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God

This ECC was a ‘serious’ one, in that it did not revolve around surreal agglomerations of pop culture references. But that doesn’t mean it was particularly dark & gritty. I was looking to invoke how Christmas feels to a child, in its joys and in its difficulties.  ———————————————————–
The weekly spelling quiz was canceled for the Christmas party. That, more than the party itself, made Chris’ day.  The party wasn’t much.   Mrs Morris brought in cupcakes, white frosting over chocolate with green crystals on top.  Every kid in the class got one and ate it at their desk, arranged in a ring around the tiny Christmas tree in front of the blackboard.  Joey Smith scooped all the frosting off his with his tongue and let it hang there, showing it to everyone, until Mrs Morris made him stop. Read More

Maybe we’ve got this ass backwards. Maybe, on the Judgement Day, we will be doing the judging.

That is, God will allow us a taste of his omniscience, just enough for us to see everything we have ever thought and done, in context, to feel empirically all the effect we had on the world, to honestly see ourselves for the first time. We will judge ourselves.

Practically all of us will elect for damnation, of course.

And the task of Jesus, the Savior, will be to talk us out of it.

Dishonesty is not one of the Seven Deadly Sins.

Nor is it forbidden in the Decalogue. Now “Thou shalt not bear false witness against thy neighbor” is traditionally interpreted as forbidding lying, but that requires a skooch. There’s no nice and direct “Thou shalt not lie.”

The reason it bugs me is that, once you’ve noticed it, it seems almost premeditated. Deliberately leaving a loophole. Like the codifiers were nervous about cutting off too completely the option of deceit.

I used to think Pride was the root of all sins, since it requires putting one’s own wants before all other things. I guess that from a psychological viewpoint, one could still make a case for that, but it ignores that fact that some great sinners have been very humble people, thinking all for their causes and never for themselves. In practice, lying is often the first sin. The addict who says they don’t know where that wallet went. The spouse who neglects to say just how much time they’ve been spending with the co-worker. Lies provide a cover for other sins to grow, until such time as those sins are too large to conceal, and the initial lie can be discarded like a husk.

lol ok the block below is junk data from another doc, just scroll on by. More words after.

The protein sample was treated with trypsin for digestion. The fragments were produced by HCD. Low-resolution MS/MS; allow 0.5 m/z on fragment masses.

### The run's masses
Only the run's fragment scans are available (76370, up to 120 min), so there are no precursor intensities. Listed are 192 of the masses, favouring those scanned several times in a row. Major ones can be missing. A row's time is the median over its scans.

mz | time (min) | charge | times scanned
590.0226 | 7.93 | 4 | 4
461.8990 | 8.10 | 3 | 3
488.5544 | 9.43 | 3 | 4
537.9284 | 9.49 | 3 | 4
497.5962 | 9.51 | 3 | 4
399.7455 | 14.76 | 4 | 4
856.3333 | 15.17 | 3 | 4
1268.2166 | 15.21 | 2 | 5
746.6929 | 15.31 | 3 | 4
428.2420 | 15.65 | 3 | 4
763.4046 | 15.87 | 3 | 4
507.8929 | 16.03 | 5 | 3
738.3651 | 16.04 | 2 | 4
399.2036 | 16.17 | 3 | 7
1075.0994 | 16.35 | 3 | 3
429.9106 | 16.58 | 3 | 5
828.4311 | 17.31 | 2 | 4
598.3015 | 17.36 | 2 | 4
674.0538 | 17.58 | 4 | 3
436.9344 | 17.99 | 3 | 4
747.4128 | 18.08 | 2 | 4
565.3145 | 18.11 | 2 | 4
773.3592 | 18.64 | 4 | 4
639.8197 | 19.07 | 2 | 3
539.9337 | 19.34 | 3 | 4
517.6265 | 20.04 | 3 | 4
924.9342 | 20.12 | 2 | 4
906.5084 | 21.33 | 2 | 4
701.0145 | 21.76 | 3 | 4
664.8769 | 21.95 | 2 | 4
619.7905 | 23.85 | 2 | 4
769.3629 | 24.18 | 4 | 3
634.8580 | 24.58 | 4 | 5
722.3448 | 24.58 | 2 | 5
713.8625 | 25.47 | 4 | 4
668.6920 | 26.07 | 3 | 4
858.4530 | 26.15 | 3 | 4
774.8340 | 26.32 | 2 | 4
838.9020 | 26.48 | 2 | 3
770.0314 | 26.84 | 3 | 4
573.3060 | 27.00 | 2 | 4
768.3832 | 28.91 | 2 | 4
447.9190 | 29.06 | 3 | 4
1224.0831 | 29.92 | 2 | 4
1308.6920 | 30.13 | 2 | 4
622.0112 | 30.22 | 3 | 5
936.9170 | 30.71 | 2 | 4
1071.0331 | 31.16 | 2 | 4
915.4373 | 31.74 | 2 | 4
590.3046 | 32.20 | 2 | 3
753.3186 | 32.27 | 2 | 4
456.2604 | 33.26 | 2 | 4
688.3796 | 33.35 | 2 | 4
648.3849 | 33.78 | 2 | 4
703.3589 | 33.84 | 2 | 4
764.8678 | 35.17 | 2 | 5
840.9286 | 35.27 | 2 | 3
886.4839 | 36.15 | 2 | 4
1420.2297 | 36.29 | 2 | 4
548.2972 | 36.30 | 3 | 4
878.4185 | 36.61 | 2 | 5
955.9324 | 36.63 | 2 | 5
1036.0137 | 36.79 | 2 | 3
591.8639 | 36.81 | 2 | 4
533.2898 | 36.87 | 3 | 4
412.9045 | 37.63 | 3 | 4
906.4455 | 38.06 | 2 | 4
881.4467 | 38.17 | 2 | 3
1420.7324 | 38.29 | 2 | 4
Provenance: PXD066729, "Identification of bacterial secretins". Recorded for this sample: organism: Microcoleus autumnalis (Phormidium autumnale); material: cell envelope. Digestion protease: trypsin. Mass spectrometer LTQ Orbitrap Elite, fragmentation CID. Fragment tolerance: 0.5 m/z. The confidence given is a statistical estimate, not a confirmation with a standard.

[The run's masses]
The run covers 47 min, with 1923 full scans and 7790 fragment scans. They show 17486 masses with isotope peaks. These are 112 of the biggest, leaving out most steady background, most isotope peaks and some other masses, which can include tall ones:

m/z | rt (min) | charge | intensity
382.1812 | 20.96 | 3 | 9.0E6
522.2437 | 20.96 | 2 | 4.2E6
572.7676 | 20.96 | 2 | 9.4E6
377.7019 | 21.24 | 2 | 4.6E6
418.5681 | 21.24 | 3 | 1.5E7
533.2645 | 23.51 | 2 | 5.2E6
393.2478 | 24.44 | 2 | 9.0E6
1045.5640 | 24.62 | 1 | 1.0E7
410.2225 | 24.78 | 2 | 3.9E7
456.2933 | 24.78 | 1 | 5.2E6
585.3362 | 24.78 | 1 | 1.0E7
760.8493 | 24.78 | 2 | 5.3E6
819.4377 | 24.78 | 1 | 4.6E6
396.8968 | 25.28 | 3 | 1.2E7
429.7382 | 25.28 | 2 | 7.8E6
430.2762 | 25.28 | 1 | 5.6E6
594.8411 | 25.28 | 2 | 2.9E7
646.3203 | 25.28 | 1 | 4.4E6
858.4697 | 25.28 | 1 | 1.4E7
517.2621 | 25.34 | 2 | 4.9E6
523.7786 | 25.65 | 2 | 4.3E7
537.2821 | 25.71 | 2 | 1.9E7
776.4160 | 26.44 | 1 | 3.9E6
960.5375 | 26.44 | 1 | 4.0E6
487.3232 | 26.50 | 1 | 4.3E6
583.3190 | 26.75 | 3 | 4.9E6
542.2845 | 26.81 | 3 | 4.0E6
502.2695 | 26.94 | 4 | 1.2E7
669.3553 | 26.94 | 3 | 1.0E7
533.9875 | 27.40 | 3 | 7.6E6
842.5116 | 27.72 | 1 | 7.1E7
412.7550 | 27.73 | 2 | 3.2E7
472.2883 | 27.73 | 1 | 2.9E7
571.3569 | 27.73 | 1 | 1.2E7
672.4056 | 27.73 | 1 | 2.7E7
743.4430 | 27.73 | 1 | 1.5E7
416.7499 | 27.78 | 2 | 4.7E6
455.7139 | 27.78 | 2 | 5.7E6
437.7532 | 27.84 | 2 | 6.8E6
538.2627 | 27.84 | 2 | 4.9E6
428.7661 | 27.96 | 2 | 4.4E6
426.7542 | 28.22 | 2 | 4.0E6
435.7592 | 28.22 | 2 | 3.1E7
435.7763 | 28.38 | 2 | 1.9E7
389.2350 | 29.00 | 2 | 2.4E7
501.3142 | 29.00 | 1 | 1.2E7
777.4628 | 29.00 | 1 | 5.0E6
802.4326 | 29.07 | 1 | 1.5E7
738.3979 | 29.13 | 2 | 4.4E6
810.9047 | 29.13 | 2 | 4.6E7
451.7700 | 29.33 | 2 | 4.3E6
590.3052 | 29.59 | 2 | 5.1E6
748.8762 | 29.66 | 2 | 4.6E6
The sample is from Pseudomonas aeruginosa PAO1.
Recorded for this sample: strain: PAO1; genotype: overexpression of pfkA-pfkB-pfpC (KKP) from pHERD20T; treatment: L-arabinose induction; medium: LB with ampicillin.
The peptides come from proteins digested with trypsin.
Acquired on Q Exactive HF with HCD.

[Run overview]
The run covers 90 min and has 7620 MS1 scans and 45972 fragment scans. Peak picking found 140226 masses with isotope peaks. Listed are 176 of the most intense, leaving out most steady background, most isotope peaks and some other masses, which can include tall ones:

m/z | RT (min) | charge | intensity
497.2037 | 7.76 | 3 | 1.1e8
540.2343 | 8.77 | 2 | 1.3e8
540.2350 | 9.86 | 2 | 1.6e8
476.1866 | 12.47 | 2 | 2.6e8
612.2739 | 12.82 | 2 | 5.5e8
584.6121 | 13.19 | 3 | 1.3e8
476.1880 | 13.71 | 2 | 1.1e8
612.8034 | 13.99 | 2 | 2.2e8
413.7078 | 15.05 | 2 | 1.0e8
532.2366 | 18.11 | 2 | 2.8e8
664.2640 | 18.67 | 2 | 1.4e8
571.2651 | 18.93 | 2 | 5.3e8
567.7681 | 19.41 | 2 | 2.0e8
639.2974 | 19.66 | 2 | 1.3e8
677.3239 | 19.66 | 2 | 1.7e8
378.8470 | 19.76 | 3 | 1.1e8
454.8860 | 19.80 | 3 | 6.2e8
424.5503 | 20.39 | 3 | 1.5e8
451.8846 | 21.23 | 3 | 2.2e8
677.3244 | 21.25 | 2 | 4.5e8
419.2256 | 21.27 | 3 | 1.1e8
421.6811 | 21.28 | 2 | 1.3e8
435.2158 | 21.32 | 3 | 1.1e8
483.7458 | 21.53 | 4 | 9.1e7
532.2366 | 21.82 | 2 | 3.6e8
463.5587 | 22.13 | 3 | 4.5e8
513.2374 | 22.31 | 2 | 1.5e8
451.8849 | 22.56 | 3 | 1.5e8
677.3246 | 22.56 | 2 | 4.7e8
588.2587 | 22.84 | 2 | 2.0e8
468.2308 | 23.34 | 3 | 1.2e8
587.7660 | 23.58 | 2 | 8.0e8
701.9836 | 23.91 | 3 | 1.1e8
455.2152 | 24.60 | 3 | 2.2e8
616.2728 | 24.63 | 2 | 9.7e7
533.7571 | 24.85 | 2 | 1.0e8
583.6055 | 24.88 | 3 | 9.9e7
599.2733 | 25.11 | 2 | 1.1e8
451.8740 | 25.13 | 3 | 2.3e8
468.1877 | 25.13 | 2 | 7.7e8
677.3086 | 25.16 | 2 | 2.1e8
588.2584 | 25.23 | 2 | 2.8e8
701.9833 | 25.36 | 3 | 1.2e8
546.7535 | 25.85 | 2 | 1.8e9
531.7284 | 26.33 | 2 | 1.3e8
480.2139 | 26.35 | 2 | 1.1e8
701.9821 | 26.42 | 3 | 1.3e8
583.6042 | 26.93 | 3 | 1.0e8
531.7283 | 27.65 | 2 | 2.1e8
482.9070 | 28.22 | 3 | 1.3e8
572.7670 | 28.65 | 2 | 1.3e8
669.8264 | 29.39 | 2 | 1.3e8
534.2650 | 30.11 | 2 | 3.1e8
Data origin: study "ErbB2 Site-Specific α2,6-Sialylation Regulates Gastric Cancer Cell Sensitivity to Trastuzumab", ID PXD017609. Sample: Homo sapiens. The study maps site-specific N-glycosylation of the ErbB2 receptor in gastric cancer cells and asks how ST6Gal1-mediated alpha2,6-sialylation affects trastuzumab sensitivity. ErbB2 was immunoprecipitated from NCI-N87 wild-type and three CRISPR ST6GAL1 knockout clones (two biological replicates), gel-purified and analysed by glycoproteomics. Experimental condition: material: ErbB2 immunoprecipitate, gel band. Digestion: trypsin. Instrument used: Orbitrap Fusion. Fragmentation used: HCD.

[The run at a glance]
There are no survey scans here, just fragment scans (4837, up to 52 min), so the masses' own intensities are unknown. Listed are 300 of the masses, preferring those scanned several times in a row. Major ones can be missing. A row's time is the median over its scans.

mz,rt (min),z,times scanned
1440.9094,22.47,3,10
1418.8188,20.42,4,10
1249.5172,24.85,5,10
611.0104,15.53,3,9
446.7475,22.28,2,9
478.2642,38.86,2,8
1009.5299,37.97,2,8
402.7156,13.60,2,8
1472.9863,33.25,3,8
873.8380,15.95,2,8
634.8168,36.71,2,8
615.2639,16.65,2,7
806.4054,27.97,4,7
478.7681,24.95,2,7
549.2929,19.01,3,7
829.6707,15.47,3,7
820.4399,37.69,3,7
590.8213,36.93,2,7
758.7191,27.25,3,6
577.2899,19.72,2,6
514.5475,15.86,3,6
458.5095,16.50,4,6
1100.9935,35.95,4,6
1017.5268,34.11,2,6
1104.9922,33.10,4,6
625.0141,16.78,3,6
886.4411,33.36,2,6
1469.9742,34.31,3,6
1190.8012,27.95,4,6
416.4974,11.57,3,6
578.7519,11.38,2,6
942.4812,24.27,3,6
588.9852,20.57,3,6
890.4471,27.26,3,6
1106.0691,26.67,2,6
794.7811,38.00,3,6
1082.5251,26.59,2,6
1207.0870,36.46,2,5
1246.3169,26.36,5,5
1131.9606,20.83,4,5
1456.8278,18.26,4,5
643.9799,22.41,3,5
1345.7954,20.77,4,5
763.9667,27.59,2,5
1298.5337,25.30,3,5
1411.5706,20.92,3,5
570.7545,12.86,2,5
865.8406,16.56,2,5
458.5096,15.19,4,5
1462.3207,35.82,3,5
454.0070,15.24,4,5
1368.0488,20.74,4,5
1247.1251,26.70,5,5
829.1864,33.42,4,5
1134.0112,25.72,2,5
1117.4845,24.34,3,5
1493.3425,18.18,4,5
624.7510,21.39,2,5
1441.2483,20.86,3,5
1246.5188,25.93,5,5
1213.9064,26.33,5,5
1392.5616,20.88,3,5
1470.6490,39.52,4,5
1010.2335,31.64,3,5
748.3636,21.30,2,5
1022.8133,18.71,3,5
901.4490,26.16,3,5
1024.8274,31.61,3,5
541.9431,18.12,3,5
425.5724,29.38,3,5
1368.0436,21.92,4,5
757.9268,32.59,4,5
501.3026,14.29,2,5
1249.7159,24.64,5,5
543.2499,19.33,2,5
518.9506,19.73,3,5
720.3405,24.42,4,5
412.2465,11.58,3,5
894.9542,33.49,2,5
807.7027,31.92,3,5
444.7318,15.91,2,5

Where condemnation of lying really sticks out is in Revelation. I don’t know what happened to John of Patmos, but he makes sure to stress that “and all liars” are among the eternally damned. I think somebody hurt him bad once, lied and broke his heart. That’s what lies do.

Regardless of what might be down on paper, God sees our lies and the hurt they cause, and He remembers.

The world is terrifying.

So we must hope for God to stand beside us in defiance

Except that to the extent that God is the world, God is terrifying

So we must hope for a space between God & the world, a honey canyon where we may thrive.

God first appears as Ancient of Days, judge and geometer,

And then as Cthulhu, honest and annihilating,

And then as Dharma, quiet and pervasive,

And finally as God, God as God, unspeakable and loving.

Praise be to the honey space we are granted! Praise be to the nonday it shall be given to us! Madhutheodoros, let it fall upon us when we least expect it.

One doesn’t want to get all Terence McKenna (may he rest in peace) about it, but I can see finding God through hallucinogens.

It’s a question of substance.

If you come to me and say “Dude, I’ve been taking a lot of acid, and the Horned One came to me and said there is no good or evil, and what’s in my heart is the only true reality,”

then I’m gonna say “You might want to do a reboot on that.”

But if you come to me and say “Dude, I’ve been taking a lot of acid, and I realized all things in this world are interconnected, and beyond that interconnection stands a Rainbow Curtain that is both that interconnection and the umbilical cord to which that interconnection is connected,”

then I’m gonna say “I think you’re onto something.”

Most folks’ experiences will fall between these poles, natch.

Immediately upon entering into prayer, my head and body will by God’s grace transform into flowers, my head a cabbage rose, my eyes black-eyed susans and my ears daisies, my digits pansies and posies, my limbs lilacs and rhododendrons, my torso a mass of dogwood blossoms, and my tongue and very words made a torrent of tiger lily blades, pouring forth in pentecostal fire, praising God. In joy shall I begin, in joy shall I complete, in joy my going forth and in joy my return, and all this by and for God’s glory.

The world is a procrustean bed, and we find ourselves fitted to it. In the end, we shall all be judged by forces far out of our opinion or control, whether active (God, gods or dharma) or passive (an ironclad materialism).

Addendum to the predicate: No matter what the ultimate Truth of the universe, the vast majority of people are wrong. Considering how fragmented is human opinion, with no religion or philosophy having even a strong plurality, most people must be following what would, given some moment of ultimate reckoning, be shown as a wrong path.